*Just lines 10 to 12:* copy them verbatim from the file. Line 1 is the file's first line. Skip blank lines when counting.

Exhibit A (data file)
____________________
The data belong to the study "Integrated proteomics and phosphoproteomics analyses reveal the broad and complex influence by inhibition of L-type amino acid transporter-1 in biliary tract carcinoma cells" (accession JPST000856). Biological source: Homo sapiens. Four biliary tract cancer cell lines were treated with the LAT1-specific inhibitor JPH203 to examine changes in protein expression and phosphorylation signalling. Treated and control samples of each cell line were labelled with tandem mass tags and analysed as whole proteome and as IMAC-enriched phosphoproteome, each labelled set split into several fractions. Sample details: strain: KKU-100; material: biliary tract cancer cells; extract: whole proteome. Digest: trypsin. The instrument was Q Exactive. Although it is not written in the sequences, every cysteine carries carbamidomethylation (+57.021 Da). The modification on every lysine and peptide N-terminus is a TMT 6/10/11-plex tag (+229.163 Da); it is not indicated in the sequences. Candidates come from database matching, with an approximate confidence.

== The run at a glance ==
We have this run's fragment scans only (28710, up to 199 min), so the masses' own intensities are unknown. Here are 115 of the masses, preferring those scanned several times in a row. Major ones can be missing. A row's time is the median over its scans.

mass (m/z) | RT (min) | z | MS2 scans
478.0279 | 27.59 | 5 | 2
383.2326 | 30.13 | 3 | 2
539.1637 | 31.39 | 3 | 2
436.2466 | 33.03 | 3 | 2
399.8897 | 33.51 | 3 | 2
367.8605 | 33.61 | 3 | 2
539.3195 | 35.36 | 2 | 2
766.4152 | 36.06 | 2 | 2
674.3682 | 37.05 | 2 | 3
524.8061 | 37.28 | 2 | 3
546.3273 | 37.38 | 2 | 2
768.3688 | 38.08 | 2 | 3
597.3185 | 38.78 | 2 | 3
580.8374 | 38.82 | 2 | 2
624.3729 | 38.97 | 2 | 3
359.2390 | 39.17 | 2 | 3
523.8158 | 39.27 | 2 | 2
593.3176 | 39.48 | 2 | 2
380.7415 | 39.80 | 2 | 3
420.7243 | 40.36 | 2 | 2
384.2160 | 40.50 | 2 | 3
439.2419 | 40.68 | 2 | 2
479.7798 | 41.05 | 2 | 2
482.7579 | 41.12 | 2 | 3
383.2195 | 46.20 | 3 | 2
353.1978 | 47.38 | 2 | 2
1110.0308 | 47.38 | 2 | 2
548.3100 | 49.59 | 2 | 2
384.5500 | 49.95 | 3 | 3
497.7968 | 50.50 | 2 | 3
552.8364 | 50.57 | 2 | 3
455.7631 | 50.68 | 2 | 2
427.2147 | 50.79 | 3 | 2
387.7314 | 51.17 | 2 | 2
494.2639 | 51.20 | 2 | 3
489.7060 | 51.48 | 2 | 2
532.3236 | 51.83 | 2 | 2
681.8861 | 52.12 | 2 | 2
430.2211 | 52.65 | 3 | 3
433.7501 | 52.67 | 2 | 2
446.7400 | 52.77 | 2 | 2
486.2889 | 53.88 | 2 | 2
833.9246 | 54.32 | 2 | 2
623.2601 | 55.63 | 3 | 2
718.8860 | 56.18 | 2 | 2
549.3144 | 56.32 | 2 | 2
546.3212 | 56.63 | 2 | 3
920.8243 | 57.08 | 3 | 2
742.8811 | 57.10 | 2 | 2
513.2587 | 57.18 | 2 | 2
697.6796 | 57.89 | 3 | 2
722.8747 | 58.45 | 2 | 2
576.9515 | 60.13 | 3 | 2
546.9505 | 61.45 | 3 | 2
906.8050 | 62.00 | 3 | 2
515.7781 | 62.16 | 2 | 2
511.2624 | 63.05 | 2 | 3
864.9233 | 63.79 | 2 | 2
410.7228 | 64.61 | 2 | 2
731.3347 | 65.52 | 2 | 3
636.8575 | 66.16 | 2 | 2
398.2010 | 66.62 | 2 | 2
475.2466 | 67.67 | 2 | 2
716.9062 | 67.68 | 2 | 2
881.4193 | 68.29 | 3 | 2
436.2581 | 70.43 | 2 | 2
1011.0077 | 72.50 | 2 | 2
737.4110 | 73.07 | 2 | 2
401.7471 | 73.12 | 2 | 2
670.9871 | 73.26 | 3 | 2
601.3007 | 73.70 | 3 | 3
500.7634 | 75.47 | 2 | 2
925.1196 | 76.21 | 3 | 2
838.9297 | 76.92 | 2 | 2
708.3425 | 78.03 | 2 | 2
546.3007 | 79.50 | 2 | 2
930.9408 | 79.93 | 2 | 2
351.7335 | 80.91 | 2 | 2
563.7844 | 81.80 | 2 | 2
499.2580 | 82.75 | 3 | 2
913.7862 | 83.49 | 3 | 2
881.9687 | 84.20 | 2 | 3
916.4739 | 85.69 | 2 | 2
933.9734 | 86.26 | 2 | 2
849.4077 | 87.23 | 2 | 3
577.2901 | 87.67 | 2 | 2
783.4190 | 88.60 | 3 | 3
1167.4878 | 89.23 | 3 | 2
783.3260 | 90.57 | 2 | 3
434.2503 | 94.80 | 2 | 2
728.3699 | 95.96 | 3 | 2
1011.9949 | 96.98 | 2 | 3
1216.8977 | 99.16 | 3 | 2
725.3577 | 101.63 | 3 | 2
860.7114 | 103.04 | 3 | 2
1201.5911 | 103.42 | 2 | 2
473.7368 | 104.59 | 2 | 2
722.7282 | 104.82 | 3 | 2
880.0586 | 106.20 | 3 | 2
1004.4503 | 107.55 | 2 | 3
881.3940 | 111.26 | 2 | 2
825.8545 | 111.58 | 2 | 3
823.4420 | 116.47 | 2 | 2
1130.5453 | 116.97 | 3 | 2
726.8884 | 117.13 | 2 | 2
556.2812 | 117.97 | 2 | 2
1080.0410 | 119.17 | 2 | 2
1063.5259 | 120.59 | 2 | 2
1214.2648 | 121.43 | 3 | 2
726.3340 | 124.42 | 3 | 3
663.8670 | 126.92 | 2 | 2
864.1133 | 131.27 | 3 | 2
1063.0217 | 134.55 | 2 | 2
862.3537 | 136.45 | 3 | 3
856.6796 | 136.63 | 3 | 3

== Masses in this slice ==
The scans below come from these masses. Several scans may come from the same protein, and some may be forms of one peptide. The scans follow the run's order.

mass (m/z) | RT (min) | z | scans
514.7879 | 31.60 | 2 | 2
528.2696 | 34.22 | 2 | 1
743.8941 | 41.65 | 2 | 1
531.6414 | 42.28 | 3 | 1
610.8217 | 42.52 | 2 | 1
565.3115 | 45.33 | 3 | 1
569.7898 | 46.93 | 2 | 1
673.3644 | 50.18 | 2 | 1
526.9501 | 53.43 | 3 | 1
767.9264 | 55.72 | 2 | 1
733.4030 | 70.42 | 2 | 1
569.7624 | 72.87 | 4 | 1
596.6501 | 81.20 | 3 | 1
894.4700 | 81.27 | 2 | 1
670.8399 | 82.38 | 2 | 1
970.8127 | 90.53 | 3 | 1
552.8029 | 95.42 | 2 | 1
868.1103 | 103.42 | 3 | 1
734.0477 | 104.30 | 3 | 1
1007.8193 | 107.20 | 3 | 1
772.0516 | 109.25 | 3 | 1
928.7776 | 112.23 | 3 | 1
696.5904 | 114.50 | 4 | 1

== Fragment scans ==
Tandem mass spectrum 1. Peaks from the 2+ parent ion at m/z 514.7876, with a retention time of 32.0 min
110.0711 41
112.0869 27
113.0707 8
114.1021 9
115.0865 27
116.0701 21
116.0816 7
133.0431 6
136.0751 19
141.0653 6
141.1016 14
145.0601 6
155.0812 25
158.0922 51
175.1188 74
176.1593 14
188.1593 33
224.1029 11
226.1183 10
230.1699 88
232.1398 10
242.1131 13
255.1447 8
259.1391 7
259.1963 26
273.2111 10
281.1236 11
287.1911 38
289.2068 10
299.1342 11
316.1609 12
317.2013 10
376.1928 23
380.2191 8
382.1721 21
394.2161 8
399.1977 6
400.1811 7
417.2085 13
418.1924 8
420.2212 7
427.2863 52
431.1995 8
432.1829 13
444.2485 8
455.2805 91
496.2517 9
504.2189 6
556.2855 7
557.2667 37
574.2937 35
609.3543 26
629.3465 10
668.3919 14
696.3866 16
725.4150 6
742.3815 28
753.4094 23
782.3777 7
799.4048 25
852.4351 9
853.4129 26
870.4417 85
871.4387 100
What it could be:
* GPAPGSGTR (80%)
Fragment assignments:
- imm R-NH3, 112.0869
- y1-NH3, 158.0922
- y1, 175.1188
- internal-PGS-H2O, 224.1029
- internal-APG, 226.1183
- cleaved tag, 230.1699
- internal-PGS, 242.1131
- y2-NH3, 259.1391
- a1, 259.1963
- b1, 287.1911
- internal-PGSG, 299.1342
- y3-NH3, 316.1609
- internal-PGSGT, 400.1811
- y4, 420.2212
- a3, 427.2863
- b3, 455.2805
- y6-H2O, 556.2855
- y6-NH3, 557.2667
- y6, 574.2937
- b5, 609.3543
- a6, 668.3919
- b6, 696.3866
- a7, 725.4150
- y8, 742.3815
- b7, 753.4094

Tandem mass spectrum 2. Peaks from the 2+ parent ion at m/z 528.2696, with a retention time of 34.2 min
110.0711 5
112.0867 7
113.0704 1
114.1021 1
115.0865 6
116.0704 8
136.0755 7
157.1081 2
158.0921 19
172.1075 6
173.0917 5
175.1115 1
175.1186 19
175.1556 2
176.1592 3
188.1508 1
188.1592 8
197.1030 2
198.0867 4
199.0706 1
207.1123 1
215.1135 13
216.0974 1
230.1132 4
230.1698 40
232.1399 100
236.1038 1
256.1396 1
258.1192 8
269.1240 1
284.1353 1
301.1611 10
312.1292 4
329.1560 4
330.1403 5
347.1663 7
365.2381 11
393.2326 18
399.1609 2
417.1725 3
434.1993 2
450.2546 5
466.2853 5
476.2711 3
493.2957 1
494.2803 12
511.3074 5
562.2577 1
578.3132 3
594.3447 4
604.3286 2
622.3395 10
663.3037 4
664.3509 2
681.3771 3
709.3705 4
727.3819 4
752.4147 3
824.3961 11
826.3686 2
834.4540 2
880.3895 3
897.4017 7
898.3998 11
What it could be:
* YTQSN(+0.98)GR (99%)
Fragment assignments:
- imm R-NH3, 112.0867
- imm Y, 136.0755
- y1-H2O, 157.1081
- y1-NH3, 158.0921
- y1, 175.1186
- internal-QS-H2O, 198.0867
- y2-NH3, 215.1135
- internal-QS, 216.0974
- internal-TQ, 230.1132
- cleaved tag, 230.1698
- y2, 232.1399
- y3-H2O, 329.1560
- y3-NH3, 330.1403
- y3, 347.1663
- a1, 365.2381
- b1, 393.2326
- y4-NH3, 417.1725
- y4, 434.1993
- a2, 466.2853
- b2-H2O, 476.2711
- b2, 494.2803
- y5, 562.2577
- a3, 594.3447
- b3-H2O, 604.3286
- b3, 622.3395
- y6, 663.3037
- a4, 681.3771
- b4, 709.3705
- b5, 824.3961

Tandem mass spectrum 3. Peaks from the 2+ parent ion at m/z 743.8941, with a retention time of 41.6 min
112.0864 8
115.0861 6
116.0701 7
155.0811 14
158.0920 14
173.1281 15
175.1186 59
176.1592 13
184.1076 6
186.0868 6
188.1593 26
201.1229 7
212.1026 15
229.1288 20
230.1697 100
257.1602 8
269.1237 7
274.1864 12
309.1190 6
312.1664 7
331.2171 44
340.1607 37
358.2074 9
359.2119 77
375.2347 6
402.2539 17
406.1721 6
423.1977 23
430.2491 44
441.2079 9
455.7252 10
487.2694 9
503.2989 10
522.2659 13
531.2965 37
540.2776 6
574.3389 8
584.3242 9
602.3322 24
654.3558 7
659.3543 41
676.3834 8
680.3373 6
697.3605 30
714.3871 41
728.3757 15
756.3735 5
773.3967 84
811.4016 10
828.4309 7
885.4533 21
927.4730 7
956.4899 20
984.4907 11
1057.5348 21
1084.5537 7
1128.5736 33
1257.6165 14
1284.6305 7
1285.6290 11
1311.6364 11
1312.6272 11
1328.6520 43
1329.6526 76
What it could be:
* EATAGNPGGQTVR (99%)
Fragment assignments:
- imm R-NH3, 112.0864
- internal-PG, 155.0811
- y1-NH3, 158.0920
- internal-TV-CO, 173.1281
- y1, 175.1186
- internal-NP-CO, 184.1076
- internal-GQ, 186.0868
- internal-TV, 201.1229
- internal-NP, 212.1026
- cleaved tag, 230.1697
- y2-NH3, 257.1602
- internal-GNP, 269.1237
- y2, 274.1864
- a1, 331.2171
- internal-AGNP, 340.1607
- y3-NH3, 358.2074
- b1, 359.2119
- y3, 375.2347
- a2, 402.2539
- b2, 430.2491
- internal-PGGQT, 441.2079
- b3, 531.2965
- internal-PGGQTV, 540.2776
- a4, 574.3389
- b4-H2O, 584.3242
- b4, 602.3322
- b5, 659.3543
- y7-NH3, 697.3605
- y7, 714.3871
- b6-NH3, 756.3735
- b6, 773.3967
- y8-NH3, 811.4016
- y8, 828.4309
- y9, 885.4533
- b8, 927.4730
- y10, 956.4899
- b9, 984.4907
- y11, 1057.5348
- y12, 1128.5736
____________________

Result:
367.8605 | 33.61 | 3 | 2
539.3195 | 35.36 | 2 | 2
766.4152 | 36.06 | 2 | 2